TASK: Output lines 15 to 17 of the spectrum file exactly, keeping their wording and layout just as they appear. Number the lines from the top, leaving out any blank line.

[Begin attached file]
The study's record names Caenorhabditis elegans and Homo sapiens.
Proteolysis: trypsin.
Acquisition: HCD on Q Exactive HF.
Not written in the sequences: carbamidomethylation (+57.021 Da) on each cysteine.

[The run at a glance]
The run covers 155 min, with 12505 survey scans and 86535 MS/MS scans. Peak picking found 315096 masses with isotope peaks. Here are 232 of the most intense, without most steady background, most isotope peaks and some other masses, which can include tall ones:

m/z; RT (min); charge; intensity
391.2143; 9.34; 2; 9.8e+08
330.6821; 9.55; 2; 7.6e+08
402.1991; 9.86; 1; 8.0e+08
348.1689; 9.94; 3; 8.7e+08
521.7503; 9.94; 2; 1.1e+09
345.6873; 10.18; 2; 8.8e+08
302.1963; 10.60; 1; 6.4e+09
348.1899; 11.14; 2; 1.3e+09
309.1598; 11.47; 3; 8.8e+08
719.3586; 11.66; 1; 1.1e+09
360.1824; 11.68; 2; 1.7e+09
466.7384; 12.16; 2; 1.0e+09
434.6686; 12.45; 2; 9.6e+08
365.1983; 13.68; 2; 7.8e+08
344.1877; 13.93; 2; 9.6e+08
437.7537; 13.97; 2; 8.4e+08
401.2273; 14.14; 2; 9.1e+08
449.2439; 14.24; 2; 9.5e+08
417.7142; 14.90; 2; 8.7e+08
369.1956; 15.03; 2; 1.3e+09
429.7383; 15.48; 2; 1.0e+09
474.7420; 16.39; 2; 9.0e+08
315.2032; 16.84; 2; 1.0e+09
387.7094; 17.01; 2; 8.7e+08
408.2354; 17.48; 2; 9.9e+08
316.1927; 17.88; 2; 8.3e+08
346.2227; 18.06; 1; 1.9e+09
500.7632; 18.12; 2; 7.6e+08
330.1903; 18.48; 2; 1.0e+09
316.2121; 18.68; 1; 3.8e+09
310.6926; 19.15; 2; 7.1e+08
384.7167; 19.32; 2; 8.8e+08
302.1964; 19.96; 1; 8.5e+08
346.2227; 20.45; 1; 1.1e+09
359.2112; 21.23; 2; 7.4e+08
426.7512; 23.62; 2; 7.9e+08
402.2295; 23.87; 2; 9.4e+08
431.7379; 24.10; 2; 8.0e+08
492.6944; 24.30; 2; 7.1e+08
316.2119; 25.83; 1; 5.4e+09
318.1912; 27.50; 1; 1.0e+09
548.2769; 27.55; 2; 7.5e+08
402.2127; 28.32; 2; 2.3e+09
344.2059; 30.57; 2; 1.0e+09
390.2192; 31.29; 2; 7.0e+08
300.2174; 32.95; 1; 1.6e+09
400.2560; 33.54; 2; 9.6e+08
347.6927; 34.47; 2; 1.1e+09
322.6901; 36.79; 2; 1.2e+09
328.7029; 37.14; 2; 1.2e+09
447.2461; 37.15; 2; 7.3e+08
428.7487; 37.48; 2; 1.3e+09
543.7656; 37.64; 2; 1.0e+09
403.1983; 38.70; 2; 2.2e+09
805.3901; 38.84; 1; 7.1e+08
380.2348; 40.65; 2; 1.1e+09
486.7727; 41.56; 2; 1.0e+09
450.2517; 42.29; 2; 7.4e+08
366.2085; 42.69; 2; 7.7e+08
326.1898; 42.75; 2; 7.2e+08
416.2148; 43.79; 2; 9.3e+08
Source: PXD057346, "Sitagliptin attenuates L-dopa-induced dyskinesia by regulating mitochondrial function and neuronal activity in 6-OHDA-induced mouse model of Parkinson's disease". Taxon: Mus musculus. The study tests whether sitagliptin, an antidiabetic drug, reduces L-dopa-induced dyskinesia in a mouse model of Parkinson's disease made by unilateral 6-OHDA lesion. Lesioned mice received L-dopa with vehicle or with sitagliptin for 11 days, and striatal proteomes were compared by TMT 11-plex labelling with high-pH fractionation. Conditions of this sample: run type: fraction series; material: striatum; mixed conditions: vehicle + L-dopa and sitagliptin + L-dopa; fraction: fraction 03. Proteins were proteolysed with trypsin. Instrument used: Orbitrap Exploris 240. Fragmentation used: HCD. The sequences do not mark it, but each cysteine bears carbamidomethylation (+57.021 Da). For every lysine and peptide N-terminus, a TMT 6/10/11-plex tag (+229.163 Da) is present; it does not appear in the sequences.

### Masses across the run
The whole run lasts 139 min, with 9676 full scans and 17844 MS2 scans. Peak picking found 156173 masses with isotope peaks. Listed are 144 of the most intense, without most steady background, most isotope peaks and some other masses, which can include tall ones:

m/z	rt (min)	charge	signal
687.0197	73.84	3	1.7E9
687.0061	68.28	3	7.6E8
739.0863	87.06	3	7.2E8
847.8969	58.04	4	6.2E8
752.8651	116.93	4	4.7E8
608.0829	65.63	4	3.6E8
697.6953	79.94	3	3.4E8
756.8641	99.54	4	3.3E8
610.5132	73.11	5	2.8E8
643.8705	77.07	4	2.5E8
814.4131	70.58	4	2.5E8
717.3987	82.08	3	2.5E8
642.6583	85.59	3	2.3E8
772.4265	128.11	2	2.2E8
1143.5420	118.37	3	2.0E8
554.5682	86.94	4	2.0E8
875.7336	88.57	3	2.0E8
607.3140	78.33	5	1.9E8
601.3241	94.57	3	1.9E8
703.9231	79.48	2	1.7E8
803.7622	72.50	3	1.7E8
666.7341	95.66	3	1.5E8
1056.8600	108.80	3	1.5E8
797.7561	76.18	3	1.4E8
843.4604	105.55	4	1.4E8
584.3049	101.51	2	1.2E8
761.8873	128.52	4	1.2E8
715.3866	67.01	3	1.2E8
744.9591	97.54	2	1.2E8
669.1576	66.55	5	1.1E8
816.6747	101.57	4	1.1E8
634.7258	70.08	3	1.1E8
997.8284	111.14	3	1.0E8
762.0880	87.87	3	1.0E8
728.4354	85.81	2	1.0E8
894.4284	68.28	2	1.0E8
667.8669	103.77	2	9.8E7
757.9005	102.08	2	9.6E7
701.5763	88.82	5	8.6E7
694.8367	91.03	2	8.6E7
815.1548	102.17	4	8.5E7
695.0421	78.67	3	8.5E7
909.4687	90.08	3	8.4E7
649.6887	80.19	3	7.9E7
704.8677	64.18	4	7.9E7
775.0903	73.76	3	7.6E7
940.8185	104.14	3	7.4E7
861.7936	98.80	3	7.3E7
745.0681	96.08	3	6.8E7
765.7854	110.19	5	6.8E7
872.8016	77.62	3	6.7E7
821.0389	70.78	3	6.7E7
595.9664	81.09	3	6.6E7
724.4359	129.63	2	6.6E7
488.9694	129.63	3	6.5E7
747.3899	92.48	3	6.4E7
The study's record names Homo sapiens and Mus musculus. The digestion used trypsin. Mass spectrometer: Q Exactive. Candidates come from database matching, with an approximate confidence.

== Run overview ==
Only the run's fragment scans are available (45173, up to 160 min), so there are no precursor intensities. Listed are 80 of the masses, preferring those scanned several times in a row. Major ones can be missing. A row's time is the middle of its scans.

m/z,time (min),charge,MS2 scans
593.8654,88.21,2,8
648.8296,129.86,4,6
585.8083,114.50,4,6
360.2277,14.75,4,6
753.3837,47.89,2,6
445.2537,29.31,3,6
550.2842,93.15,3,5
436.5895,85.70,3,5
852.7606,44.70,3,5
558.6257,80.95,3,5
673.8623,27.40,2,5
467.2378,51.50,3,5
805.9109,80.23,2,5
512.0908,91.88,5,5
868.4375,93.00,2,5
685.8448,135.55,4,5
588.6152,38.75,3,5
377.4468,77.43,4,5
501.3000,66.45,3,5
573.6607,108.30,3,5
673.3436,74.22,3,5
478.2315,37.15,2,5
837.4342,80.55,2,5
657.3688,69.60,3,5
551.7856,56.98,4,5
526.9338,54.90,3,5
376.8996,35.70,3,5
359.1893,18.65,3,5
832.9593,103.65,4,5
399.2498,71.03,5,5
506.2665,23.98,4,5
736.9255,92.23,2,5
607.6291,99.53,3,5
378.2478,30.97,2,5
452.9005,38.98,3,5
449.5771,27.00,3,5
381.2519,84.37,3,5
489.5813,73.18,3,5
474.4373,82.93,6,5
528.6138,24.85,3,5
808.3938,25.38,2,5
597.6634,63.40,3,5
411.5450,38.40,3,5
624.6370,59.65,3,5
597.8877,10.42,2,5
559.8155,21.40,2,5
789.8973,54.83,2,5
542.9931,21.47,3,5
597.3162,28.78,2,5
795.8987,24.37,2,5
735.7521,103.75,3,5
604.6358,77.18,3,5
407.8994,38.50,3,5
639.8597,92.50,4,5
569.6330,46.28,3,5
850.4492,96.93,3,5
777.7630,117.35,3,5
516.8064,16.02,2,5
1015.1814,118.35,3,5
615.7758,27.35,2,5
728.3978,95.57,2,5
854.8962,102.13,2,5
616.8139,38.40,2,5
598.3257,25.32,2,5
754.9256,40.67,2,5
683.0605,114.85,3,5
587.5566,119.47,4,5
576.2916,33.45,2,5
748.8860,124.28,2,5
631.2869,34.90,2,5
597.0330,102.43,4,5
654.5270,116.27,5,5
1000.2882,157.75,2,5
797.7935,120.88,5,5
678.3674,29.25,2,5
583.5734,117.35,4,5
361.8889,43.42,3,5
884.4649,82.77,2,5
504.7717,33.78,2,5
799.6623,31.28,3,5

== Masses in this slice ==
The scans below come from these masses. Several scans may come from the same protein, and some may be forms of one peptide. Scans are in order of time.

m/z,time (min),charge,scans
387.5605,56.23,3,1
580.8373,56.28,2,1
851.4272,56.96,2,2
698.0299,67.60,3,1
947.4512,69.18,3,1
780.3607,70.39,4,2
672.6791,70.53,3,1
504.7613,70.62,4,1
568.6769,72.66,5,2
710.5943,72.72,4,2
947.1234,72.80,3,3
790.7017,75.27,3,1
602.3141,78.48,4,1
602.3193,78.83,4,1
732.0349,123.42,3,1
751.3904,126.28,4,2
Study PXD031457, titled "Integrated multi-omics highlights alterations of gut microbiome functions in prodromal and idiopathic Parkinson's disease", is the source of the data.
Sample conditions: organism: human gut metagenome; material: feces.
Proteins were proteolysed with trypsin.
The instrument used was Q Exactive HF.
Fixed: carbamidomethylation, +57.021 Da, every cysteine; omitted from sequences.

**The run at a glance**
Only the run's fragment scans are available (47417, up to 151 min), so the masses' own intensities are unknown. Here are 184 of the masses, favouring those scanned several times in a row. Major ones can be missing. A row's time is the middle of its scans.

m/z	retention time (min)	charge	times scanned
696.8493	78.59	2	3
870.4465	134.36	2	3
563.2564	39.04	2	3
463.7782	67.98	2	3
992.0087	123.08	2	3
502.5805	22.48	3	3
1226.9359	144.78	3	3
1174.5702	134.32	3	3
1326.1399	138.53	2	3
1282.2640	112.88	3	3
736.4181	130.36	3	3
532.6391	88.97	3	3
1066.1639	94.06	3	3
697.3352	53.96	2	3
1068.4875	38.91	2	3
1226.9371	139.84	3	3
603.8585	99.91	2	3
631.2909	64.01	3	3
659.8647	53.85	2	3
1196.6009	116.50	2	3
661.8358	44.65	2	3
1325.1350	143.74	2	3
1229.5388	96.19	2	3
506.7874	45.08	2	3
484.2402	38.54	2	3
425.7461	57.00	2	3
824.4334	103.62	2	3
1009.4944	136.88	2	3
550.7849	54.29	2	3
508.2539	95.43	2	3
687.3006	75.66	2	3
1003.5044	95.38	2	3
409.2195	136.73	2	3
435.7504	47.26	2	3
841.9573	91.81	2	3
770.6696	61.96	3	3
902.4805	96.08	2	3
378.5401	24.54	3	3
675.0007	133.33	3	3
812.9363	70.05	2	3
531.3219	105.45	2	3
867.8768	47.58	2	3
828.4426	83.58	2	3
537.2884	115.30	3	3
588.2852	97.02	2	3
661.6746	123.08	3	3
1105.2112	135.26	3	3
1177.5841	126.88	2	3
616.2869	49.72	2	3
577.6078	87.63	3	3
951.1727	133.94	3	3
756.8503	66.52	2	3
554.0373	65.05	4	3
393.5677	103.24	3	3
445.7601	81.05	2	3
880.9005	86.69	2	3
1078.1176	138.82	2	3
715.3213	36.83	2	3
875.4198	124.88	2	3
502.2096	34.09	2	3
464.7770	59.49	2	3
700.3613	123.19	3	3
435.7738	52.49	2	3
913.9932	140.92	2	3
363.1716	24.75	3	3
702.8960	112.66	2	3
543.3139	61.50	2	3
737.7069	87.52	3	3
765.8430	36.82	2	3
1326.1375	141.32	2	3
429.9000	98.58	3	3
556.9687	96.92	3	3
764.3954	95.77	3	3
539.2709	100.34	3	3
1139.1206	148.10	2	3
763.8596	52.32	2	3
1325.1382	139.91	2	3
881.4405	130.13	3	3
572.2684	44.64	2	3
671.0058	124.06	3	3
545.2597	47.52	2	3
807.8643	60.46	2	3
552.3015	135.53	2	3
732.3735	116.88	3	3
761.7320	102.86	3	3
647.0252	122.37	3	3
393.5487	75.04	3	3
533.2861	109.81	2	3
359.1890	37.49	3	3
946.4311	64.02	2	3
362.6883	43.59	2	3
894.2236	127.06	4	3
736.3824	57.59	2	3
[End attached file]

348.1899; 11.14; 2; 1.3e+09
309.1598; 11.47; 3; 8.8e+08
719.3586; 11.66; 1; 1.1e+09